It’s easy to see how the corporate foundation has gone out of fashion. In many ways it seems a relic, conjuring up an image of corporate fat cats smoking cigars and deciding the best way to avoid paying their taxes. As the prevailing thinking about how companies interact with society has evolved from corporate philanthropy to corporate social responsibility (CSR) to shared value (where companies understand how addressing social issues can help them generate a greater long-term financial return) and beyond, many question the role a corporate foundation can play in this new world.
It’s true that ideally, companies would use their core business assets–whether that’s building software, opening bank accounts, creating a social network, or mining for diamonds – to solve social problems. With a holistic strategy, they can have a much bigger impact than just writing a cheque. But it’s also true that the corporate foundation structure plays a critical role in helping business think innovatively about creating social change. When done right, a corporate foundation can create mutual benefit for companies and society at large, by pushing companies to address critical issues, and consider their stake in creating social change.
The best of both worlds
Cynics may claim that corporate foundations are just glorified tax havens, and while they may have started out that way, it’s not fair to make that generalisation any more. In fact the 100+ corporate foundations in the UK today receive no additional tax benefit from creating a separate structure. What corporate foundations can do is offer companies the chance to set up strategic programmes aligned with their business that, when done right, offer the best of both worlds: access to leverage the heft of the business, with a laser-like focus on social mission.
The C&A Foundation, funded by the family behind the C&A clothing brand, focuses on creating a sustainable and fair apparel industry. Their funding is channelled into some of the most exciting innovations in the space, but they also look to their parent company to create change from within the industry. One of the ways they do this is by partnering with the business to test new models of working, like their work in India with GoodWeave to improve supply chain transparency in the homeworker community. The foundation is able to act as an independent, yet supportive friend – helping the business to better address critical industry challenges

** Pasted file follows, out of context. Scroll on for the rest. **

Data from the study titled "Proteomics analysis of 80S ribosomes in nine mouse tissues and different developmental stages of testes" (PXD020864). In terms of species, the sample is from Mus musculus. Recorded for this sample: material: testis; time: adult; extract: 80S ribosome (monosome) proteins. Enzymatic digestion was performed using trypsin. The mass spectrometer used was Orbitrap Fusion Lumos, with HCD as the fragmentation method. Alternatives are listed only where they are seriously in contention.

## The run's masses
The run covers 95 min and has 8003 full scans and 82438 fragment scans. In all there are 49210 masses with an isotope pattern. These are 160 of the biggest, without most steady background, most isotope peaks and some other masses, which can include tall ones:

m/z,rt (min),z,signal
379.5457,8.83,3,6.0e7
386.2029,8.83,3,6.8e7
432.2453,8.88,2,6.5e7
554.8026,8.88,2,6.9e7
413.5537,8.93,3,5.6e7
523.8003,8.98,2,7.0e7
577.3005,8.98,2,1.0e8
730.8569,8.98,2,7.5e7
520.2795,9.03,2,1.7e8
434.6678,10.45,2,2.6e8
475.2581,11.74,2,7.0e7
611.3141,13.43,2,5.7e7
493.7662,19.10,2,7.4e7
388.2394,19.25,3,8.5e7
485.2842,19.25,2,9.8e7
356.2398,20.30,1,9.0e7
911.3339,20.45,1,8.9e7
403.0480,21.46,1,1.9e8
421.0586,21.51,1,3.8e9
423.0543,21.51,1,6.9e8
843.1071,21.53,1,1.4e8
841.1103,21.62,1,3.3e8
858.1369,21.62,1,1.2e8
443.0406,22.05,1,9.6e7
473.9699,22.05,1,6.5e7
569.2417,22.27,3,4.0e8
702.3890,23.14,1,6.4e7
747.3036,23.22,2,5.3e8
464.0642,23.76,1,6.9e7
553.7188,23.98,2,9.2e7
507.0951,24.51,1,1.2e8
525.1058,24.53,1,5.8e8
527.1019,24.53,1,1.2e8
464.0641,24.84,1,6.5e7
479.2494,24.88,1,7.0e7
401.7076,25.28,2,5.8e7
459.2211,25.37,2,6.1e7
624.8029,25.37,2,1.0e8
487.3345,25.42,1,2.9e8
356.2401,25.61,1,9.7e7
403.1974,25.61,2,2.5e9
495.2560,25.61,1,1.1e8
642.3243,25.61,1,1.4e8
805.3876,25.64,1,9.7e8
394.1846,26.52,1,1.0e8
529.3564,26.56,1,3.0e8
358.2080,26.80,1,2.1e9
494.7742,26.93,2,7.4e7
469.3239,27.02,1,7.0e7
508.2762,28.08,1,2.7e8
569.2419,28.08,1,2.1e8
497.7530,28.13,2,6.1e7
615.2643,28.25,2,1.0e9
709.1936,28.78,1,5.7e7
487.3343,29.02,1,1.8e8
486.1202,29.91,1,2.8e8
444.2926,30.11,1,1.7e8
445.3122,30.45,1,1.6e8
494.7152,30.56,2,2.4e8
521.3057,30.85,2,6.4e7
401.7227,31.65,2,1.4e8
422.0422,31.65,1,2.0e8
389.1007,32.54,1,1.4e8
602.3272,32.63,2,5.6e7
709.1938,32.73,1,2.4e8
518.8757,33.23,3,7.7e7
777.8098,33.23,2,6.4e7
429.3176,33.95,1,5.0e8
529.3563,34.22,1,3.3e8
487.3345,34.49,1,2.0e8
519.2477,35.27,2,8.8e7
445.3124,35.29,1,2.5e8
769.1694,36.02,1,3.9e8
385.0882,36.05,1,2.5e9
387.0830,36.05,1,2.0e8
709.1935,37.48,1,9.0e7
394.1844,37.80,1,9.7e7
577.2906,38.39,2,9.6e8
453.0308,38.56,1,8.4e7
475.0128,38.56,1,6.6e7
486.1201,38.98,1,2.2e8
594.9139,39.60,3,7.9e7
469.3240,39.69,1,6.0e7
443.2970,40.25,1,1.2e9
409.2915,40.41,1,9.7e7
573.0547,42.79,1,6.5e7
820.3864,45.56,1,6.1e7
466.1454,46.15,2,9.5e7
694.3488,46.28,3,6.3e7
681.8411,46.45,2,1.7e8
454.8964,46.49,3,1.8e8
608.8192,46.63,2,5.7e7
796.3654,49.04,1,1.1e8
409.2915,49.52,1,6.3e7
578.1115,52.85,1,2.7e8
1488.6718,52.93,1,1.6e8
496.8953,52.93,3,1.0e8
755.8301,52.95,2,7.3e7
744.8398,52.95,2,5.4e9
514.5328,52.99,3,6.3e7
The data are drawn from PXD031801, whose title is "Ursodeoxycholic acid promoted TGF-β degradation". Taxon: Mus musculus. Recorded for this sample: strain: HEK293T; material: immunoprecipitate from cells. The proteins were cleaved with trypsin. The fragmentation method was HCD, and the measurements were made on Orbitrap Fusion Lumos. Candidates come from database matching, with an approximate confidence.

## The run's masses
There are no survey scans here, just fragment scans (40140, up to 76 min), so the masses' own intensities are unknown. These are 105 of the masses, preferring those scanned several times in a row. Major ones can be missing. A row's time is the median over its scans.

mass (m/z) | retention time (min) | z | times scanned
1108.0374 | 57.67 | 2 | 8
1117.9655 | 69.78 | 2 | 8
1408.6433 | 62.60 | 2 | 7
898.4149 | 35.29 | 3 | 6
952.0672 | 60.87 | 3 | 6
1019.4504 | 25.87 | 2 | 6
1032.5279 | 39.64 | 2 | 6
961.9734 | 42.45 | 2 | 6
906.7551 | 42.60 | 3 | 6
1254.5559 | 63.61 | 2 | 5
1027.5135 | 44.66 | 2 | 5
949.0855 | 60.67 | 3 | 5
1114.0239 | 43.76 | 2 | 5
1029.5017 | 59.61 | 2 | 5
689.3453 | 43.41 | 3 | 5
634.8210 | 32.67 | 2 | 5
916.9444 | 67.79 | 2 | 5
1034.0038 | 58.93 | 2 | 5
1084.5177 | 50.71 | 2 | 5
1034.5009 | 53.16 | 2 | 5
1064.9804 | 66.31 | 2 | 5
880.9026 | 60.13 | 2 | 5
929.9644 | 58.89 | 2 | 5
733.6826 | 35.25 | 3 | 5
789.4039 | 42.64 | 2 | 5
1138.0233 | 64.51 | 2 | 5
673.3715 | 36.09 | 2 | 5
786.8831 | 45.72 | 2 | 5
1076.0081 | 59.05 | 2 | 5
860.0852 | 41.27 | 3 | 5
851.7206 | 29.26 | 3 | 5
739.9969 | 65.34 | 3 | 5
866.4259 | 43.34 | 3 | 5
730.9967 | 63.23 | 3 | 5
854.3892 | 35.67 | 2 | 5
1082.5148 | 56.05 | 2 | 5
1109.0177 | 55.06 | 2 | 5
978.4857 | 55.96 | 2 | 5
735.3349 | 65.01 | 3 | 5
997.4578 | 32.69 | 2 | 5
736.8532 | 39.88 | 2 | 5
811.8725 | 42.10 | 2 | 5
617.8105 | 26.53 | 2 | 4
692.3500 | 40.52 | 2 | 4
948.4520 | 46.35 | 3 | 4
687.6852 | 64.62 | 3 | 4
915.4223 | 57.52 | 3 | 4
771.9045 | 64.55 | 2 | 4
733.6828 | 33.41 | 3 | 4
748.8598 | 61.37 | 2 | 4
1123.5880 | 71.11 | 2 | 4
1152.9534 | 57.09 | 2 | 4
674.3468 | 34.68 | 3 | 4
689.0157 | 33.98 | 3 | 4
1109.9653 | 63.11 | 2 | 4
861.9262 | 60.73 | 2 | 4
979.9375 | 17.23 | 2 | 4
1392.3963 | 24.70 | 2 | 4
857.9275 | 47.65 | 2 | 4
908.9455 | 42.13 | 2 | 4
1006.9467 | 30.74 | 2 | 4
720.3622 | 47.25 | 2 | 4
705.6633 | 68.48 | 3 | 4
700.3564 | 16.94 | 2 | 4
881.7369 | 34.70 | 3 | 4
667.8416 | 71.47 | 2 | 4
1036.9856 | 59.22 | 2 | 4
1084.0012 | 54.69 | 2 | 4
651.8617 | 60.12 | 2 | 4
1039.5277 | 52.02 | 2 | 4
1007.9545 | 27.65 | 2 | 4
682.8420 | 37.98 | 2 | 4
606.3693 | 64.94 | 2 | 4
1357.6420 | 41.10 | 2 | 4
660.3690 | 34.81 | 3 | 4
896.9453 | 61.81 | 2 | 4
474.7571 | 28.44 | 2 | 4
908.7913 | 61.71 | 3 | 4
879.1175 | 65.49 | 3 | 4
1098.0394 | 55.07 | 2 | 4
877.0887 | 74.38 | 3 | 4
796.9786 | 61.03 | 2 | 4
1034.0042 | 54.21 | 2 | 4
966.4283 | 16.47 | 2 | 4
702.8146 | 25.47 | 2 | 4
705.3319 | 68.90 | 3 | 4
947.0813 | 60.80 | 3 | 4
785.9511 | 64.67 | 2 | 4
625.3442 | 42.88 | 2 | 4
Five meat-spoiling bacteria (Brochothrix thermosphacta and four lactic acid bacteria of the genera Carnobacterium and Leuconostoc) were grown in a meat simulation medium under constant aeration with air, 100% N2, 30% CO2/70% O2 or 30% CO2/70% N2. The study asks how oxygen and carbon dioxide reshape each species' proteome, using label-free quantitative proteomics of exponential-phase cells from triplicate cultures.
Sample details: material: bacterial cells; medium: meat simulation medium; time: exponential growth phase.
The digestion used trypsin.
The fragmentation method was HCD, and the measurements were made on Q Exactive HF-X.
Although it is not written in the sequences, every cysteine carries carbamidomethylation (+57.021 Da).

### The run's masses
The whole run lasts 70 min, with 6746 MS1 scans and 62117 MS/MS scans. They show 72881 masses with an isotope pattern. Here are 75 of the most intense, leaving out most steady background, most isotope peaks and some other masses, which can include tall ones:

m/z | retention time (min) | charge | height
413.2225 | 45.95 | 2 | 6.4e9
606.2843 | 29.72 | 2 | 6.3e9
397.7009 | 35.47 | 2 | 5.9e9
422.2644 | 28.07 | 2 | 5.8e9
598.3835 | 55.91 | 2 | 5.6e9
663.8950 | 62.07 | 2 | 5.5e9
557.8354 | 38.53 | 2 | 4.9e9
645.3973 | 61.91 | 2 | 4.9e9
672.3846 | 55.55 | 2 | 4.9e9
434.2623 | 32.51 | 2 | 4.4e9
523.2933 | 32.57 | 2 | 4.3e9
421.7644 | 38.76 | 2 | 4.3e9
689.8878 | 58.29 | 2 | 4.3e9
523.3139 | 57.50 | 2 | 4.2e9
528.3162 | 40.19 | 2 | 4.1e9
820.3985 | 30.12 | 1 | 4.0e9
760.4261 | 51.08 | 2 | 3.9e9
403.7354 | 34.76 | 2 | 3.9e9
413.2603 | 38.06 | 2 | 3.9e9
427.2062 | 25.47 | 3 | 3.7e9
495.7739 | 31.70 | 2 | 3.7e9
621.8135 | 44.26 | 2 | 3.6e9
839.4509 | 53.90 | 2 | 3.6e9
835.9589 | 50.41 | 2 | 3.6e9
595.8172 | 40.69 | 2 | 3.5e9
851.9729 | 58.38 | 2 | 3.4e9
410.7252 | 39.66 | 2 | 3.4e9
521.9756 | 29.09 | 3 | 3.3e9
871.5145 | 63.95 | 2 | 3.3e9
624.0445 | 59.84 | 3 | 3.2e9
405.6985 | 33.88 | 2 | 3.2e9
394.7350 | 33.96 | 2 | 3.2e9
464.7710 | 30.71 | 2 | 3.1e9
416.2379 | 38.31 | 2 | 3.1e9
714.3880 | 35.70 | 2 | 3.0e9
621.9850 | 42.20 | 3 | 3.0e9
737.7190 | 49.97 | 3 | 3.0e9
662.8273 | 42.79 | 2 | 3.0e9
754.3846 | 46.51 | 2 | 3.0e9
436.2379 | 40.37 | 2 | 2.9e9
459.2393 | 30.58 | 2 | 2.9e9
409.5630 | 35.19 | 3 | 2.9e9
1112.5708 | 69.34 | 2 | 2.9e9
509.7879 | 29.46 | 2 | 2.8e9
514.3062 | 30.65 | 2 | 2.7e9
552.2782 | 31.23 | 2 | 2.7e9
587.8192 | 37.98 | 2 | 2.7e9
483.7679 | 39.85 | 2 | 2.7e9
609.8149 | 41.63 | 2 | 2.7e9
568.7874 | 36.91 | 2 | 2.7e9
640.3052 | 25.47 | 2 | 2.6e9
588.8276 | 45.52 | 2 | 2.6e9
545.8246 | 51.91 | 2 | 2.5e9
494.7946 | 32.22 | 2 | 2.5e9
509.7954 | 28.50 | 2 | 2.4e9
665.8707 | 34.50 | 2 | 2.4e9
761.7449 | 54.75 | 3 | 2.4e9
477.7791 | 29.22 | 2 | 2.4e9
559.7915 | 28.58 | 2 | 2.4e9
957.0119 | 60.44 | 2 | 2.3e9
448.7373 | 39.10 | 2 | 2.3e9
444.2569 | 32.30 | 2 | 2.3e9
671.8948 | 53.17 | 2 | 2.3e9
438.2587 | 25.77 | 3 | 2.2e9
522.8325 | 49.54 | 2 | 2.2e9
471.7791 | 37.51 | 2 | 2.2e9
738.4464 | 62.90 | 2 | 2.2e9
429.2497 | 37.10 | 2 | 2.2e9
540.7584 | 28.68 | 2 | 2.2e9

Speaking up where it counts
In other ways corporate foundations have the ability to address core business challenges more freely, and with less risk than their corporate parents. In the ideal scenario, the foundation can even influence how the company deals with these issues and encourage their evolution towards more sustainable business practices.
The Thomson Reuters Foundation has been an outspoken advocate for the need of governments, businesses, nonprofits and others to address modern slavery since 2012. Their unwavering support of the issue has encouraged the Thomson Reuters business not just to interrogate their own supply chain, but to help their clients do the same. In 2015 they announced an effort to create a central, global platform to assist in the fight against slavery and human trafficking in supply chains that will be quality assured and available to global corporations and financial institutions. This is a story of mutual benefit across the board.
Keeping social impact at the heart
The whole sector collectively cringed when the news broke of E.ON’s partnership with Age UK, offering a branded tariff to pensioners that was more expensive than E.ON’s cheapest rate. While blame for that particular action can certainly be distributed, one thing is clear – CSR programmes do not (nor are they required to) share the same commitment to a social mission or impact as corporate foundations. This doesn’t mean that corporate foundations don’t make mistakes, but it does mean that at every level of governance and regulation, from their own trustees to the charity commission, they are required to maintain independence and a deep commitment to their aims and objectives. CSR programmes that sit within the business don’t offer the same assurance.
So what does the future hold for corporate foundations? Probably not giving more money – recent CAF data showed that 2014 was the lowest year for corporate donations by the FTSE 100 for five years – but that doesn’t mean their impact has to fade as well. Intelligent, efficient corporate foundations can help maximise the cash donations, and work to innovate well beyond writing a cheque. Long live the corporate foundation that pushes its parent company to be better, and leverages all the assets at its disposal to create real social change.
Alisha Miranda is managing director of I.G. Advisors.